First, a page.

TUSCUMBIA — John Bedford said he warned his family in 2000 that his new job as Colbert County Engineer could take up a lot of his time, but he felt strongly about his commitment to the residents of the county.
As county engineer, he was not only responsible for the Road Department, but also the county's Water Department.
On Wednesday, the Road Department's new office building served as the venue of a retirement party for Bedford, who is stepping down from the position he's held for the past 19 years. His retirement is effective today.
"My interest was the county," Bedford said. "It's always been the county. I put work before family many times."
Assistant County Engineer Jeremy Robison is taking over the reins of the department and Charles King has been hired as his assistant. King was serving as the assistant engineer in Elmore County.
Bedford's retirement party was a perfect opportunity to show of the Road Department's new building. Bedford said most of the construction was funded through the sale of county property that fronts U.S. 72 in front of the department.
While it doesn't look it, Robison said the new building is smaller than the old building, which will eventually be demolished. The new building is basic, but functional, King said. Robison said the property sale covered about 90 percent of the cost, which had already been approved by the County Commission.
Robison said the property was never used and now it can be developed and eventually provide tax revenue for the county.
The building is more energy efficient and has a more secure lobby, complete with a restroom for the public. The building has a built-in safe room in the event of severe weather.
Former Colbert County Emergency Management Agency Director Mike Melton said the concrete block room is reinforced with rebar connecting the walls and floor, and has a concrete "roof."
EMA Director Michael David Smith said the door to the safe room has three deadbolt locks.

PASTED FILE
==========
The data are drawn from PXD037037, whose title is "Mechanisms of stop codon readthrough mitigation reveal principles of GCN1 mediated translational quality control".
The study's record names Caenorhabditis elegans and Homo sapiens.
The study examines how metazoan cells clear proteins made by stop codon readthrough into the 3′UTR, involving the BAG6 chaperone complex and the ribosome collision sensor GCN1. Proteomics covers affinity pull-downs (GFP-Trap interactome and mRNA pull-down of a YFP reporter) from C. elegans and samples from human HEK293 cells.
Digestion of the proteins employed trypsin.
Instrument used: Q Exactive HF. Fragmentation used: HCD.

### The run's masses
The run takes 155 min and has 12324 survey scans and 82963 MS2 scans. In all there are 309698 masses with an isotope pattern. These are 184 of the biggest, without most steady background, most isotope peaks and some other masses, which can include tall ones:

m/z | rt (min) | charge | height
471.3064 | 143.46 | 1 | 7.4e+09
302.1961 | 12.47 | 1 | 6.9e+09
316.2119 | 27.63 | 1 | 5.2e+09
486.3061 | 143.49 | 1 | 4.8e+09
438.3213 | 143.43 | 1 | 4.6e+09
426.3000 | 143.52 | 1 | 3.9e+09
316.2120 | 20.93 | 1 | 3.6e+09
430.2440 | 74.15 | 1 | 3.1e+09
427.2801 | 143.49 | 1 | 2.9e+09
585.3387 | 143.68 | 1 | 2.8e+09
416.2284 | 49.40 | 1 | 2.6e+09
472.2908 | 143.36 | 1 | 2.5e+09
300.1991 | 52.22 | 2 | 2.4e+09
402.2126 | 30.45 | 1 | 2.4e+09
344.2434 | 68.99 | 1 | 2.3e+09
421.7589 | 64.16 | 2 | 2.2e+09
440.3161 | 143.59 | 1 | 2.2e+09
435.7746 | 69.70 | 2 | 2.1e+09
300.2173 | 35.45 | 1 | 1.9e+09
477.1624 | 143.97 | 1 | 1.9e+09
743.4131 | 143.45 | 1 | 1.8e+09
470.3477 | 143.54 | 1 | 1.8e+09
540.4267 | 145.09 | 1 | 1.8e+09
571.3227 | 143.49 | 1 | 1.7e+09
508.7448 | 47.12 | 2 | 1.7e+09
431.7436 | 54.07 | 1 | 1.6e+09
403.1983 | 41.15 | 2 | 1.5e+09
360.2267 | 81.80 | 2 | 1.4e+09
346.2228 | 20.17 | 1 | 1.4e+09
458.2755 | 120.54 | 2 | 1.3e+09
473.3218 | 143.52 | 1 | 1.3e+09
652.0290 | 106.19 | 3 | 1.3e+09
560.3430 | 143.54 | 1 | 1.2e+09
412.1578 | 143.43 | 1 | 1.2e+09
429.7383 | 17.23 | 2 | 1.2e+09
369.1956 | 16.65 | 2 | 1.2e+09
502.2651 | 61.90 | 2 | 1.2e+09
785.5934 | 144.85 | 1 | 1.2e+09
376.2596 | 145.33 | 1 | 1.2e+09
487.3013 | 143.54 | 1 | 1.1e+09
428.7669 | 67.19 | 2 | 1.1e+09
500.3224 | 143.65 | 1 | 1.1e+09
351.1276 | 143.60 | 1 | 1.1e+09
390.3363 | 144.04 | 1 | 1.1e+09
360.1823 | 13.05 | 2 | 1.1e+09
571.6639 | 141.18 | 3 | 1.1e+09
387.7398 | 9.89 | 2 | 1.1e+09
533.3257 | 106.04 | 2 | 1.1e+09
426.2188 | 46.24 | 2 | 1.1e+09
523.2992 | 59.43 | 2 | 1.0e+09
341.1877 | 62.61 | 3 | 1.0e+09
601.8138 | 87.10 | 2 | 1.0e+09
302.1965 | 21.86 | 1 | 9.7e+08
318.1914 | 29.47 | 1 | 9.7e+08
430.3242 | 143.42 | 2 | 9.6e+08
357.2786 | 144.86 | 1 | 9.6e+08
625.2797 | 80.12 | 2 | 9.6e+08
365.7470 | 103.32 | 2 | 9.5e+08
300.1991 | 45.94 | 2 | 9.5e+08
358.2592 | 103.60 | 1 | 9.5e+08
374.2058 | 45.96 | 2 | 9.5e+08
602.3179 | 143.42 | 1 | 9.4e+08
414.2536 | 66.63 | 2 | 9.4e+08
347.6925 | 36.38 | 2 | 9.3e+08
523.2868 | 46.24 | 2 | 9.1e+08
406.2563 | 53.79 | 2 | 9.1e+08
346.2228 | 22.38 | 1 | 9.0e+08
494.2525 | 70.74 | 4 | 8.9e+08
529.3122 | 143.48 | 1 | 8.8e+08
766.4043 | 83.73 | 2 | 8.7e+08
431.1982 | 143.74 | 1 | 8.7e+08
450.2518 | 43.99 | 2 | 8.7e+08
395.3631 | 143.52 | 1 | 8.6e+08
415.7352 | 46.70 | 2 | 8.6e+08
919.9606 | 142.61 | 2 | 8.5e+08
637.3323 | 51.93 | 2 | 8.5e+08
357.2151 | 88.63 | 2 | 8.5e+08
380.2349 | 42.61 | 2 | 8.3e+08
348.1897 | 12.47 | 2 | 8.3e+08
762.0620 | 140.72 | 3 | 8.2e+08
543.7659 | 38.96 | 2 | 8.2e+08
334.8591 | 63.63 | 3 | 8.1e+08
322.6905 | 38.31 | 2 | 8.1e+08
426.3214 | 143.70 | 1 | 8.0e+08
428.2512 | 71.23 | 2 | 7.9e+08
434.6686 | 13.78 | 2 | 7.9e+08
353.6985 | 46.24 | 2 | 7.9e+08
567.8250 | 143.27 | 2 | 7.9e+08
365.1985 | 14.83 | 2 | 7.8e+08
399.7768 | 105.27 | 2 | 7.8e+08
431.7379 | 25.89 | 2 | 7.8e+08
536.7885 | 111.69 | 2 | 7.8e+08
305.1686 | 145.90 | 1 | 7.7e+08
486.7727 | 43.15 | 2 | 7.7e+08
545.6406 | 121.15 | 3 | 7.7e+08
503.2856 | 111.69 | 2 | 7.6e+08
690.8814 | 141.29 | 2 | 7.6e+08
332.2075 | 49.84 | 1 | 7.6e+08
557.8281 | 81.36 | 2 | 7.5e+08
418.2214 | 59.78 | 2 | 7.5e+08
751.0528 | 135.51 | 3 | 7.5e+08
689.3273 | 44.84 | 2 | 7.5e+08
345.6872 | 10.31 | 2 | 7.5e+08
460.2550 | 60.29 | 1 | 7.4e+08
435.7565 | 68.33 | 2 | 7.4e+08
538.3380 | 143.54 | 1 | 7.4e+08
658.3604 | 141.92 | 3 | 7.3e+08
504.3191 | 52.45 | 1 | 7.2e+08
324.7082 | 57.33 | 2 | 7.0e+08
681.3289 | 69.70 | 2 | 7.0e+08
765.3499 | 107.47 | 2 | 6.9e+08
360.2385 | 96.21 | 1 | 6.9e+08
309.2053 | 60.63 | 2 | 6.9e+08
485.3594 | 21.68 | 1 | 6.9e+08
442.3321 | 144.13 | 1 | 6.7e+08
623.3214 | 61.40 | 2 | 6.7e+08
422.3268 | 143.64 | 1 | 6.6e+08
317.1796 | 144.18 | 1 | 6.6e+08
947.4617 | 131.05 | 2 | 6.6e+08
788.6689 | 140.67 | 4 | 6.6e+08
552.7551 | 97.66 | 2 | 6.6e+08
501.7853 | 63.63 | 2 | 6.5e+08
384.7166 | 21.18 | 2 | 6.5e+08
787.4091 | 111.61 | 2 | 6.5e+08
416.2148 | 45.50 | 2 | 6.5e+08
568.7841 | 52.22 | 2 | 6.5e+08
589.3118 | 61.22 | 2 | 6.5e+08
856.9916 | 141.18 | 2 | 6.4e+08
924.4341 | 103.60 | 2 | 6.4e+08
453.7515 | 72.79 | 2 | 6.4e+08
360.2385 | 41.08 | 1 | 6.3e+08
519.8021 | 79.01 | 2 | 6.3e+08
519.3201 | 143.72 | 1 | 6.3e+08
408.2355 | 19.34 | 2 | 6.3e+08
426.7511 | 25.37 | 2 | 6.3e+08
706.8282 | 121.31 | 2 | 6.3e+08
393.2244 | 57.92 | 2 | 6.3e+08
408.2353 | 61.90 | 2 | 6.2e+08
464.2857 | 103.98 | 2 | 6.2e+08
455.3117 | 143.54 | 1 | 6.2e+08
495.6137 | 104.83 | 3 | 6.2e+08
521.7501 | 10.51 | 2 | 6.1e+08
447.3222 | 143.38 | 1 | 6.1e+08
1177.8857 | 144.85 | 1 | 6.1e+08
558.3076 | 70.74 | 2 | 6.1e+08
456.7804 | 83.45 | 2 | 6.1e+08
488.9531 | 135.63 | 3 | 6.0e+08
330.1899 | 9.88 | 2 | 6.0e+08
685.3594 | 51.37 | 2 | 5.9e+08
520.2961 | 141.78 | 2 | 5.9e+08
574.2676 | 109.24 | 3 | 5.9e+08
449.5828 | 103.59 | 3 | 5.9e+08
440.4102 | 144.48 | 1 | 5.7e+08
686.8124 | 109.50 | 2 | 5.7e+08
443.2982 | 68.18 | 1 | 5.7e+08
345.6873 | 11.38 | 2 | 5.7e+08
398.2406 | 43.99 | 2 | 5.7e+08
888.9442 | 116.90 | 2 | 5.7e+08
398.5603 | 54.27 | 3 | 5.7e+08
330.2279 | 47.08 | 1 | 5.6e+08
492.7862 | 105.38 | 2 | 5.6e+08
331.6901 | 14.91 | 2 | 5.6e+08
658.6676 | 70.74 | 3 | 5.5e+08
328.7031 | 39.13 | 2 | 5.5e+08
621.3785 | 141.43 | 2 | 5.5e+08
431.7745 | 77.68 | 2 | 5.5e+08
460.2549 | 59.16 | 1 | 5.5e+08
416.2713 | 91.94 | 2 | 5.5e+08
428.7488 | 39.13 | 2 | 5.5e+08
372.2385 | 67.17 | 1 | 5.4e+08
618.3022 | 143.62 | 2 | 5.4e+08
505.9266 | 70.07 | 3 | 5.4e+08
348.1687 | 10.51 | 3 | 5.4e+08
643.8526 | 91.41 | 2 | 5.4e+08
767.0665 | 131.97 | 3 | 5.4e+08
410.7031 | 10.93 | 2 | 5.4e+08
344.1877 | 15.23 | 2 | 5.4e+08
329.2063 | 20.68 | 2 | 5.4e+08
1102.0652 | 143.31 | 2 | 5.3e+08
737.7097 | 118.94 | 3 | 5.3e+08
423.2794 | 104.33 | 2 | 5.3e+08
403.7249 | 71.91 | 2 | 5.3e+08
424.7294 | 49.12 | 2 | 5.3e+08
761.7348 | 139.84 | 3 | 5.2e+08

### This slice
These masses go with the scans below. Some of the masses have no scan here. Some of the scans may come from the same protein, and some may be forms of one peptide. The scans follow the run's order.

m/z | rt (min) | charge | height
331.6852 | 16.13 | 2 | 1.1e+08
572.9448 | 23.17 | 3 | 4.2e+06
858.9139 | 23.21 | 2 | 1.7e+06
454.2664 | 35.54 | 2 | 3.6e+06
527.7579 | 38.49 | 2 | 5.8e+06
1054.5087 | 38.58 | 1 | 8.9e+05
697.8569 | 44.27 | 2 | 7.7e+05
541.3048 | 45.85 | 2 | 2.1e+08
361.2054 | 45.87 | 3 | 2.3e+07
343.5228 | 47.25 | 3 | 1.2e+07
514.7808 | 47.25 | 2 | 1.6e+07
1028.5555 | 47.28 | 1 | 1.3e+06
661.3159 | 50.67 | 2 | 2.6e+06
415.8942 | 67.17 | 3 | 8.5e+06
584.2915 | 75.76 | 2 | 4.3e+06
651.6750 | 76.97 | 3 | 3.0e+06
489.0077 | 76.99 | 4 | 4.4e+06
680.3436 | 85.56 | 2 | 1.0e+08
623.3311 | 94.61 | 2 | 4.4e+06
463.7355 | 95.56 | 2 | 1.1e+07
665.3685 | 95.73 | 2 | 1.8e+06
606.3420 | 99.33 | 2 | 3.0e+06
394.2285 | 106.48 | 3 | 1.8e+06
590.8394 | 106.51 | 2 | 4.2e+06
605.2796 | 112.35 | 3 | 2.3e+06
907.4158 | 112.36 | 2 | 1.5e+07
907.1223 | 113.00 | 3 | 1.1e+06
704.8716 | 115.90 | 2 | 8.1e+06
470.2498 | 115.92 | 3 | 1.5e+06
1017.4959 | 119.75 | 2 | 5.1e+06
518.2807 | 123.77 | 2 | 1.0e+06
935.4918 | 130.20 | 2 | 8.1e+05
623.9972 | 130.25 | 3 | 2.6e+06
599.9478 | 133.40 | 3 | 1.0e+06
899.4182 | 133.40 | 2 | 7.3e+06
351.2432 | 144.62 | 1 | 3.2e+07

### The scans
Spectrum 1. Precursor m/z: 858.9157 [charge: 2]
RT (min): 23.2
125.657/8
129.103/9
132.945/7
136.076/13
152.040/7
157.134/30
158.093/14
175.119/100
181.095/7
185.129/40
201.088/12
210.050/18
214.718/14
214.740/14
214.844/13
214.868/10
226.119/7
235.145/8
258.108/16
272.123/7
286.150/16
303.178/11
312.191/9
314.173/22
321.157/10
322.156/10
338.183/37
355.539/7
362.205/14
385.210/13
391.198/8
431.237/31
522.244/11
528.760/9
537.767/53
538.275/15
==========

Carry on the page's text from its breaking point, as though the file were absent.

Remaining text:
Bedford visited with family, friends and coworkers, including his brother, former State Sen. Roger Bedford, county commissioners, local contractors, Alabama Department of Transportation employees and other county officials.
"John put others and the county above himself," Robison said. "He was dedicated to the position."
He said Bedford has been a great mentor and teacher in the 14 years he has worked for him.
"I've learned more from John than anyone else," Robison said. He has taught me a lot more than just engineering. He has led by example and always put the county's needs before his own."
Bedford said he always tried to find innovative ways to maintain the county's roads and bridges, such as replacing some small concrete bridges with wooden structures, and finding grant opportunities that would stretch county funds.
"We had to be very, very innovative using the money as wisely as we could," he said. "I tried to bring in better equipment for the employees so they can get better results."
Bedford said he worked with the commission to improve pay for Road Department employees and pushed for more consistent and reliable revenue so roads and bridges can be properly maintained.
Commissioner David Black thanked Bedford for his plan to borrow money against the future revenue from the states's new 10 cent gasoline tax which allowed the county to begin resurfacing more than 60 miles of county roads this year.
Bedford said he was blessed with a diversified county government that was open to discussion, especially former Commissioner Emmitt Jimmar, who often had questions about Road Department projects.
He said the commission was open to improving the county's mosquito spraying program and white goods pickup program.
Bedford said he hasn't seen much change in the number of calls from the public to the road and water department. He said Robison is interested in expanding the departments' social media presence.
"I think public participation has been about the same," he said.
Bedford said he didn't consider the problems and lawsuits associated with the water treatment plant construction a low point, but as a challenge.
His biggest disappointment was not getting a 3 cent gasoline tax approved, but the passage of the 10 cent gasoline tax will provide additional revenue to allow the Road Department to improve road and bridge maintenance.
"He is definitely going to be hard to replace, but there is no one else I would rather be following because he is leaving these departments in as good a shape as they could possibly be in," Robison said. "It has been an honor to work for him."